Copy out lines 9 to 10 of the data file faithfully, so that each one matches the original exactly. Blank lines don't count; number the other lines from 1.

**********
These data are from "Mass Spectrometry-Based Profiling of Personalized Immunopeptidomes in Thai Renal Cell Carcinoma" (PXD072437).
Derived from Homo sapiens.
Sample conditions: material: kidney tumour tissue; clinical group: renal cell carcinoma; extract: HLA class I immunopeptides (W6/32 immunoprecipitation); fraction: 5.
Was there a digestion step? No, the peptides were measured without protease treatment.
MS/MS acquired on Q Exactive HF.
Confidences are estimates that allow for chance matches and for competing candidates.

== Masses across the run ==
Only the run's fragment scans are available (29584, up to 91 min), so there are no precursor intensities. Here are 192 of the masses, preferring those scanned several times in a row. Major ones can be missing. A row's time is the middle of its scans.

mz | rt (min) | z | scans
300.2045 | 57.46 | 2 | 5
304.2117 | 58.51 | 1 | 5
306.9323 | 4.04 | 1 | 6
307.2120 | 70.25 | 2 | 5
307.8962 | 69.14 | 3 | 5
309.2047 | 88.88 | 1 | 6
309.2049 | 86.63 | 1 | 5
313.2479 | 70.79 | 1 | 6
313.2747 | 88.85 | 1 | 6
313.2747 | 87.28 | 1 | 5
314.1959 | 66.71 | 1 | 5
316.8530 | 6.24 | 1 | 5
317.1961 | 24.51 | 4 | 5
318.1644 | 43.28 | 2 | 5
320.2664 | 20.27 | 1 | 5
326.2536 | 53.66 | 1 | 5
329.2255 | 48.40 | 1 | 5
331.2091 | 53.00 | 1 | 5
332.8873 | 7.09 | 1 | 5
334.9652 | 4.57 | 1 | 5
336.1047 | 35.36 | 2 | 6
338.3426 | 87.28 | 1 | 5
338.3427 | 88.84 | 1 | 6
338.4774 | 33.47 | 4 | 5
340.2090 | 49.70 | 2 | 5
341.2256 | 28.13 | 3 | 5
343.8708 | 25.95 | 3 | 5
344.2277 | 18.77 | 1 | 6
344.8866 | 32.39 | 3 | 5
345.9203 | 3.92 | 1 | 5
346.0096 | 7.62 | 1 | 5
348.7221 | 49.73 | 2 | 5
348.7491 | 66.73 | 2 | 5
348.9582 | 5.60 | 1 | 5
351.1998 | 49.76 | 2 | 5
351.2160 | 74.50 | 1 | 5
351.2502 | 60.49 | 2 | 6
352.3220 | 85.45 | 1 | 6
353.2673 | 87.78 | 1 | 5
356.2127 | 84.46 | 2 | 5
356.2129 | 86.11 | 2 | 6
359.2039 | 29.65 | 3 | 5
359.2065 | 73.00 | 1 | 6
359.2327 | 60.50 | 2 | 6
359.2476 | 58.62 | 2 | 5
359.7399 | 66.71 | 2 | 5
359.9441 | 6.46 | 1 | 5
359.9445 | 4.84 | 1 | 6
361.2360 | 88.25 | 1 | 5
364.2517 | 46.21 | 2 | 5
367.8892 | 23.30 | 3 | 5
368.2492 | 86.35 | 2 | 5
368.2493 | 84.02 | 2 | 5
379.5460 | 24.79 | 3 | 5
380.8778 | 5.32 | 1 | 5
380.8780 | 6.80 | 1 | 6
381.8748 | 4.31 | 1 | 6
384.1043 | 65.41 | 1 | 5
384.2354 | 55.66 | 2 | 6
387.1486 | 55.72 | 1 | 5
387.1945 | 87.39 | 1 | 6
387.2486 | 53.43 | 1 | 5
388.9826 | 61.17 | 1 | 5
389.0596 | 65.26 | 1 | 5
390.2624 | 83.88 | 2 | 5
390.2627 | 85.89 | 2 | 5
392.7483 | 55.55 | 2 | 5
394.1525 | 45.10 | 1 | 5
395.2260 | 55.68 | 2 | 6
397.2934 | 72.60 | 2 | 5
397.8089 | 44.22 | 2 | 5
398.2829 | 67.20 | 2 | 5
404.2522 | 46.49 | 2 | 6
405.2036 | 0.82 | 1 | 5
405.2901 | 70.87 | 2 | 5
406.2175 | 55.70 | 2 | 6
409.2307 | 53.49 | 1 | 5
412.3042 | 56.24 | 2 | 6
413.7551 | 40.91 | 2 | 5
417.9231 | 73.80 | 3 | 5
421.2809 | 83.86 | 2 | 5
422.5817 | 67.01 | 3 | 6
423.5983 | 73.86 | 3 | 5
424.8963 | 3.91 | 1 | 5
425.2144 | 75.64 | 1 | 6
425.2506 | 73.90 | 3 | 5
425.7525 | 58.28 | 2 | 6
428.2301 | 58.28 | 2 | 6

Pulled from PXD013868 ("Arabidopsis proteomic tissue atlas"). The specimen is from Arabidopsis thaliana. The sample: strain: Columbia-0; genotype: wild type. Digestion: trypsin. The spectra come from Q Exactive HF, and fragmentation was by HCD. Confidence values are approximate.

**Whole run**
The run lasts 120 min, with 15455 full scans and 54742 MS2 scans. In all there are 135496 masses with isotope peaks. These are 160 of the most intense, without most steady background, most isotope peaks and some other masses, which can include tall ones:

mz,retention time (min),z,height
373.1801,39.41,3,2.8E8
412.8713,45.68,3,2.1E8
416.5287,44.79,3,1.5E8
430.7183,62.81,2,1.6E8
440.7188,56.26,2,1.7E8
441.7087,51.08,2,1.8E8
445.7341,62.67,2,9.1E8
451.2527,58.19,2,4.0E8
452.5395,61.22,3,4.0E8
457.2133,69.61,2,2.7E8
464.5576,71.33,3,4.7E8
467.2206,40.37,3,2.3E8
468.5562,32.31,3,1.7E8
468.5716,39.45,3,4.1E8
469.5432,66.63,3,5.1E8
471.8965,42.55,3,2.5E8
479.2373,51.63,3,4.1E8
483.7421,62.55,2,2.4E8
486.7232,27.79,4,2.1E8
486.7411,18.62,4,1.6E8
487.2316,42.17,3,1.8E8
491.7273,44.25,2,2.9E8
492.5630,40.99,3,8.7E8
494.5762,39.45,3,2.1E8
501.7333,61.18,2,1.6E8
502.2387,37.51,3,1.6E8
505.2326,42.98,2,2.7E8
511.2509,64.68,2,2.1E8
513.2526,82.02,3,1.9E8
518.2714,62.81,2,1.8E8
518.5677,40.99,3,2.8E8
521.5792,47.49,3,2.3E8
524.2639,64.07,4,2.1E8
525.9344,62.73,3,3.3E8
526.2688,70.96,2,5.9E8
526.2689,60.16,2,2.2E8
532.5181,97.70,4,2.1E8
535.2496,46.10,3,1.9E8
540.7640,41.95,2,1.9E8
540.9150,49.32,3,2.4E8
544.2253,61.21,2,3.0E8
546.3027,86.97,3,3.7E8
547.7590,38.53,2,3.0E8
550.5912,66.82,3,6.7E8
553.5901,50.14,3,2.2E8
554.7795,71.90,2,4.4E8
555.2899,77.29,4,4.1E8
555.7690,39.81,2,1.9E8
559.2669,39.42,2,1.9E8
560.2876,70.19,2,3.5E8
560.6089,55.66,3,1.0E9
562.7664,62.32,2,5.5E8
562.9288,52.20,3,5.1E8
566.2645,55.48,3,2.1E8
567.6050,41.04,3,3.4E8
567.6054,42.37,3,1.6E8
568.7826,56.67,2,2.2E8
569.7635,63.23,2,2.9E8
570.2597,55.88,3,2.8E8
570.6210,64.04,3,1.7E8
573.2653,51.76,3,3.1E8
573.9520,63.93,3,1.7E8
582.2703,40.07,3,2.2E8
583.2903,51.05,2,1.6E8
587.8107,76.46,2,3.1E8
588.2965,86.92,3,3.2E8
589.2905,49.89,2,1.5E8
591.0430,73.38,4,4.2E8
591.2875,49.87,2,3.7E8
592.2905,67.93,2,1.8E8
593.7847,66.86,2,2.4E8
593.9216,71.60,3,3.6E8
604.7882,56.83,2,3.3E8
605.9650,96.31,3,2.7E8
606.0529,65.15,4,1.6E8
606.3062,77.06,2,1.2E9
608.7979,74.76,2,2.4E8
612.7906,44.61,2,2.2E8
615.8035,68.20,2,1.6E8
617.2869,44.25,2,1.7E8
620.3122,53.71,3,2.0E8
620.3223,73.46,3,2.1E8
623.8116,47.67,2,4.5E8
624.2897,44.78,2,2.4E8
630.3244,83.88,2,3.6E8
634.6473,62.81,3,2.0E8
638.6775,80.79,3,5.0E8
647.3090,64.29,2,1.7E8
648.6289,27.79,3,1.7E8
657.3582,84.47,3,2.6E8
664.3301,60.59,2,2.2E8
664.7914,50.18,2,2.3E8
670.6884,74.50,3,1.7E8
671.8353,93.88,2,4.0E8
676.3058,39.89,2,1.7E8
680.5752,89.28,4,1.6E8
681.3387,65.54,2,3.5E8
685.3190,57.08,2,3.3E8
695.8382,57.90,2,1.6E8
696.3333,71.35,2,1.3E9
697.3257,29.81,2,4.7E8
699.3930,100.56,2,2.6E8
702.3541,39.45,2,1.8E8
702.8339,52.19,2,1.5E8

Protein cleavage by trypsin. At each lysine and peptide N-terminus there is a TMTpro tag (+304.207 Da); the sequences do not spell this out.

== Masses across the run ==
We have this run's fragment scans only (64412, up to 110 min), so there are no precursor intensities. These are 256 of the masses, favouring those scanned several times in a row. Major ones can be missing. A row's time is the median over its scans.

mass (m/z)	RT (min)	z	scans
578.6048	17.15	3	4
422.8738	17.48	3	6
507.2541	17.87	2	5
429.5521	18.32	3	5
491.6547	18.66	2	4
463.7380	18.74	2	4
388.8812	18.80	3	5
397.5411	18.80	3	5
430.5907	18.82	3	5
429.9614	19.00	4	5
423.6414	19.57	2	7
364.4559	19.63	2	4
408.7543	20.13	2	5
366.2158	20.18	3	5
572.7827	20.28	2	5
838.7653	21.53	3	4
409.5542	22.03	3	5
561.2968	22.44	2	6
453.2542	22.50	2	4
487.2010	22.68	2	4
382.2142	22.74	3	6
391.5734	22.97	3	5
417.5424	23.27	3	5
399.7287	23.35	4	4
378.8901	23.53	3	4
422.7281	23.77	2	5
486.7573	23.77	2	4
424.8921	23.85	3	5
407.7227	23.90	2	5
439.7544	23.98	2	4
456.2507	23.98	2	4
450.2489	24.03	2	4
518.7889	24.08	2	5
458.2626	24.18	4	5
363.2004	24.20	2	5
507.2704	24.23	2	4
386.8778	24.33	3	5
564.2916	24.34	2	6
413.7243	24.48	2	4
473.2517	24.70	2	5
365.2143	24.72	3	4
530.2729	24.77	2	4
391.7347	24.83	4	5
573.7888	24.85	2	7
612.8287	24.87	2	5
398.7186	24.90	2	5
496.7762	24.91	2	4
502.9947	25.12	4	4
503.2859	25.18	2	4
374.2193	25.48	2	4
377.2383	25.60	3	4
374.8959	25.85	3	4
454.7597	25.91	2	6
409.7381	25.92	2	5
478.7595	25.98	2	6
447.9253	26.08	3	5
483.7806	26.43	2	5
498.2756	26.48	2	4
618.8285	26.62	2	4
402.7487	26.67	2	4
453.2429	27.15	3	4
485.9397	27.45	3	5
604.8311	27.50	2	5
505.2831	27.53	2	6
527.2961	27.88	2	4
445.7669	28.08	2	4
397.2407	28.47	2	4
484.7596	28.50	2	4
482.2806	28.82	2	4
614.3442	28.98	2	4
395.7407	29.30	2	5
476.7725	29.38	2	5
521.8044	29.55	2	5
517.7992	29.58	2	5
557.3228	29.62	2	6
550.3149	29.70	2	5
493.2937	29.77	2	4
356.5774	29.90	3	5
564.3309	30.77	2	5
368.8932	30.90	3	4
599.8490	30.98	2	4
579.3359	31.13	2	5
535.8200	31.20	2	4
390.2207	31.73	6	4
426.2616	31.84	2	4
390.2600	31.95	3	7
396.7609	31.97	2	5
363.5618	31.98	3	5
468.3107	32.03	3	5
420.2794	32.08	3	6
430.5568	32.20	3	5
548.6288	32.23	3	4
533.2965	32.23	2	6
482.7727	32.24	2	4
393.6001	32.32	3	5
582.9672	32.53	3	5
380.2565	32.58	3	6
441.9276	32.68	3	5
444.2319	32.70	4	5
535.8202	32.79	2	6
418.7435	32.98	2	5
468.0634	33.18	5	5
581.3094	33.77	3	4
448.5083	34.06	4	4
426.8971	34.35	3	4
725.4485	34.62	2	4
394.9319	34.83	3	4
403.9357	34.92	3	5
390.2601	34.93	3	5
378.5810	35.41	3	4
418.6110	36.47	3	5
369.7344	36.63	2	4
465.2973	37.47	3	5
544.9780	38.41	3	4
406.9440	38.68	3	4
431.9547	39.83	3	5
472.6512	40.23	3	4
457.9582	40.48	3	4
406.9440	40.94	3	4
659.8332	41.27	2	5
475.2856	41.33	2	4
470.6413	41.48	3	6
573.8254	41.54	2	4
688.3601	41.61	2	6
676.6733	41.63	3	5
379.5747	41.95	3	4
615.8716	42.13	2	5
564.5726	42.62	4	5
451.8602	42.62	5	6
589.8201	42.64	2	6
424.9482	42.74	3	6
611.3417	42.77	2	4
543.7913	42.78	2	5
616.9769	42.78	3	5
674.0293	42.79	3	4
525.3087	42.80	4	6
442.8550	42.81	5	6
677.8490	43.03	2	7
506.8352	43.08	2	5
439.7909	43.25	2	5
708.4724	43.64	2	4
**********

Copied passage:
mz | rt (min) | z | scans
300.2045 | 57.46 | 2 | 5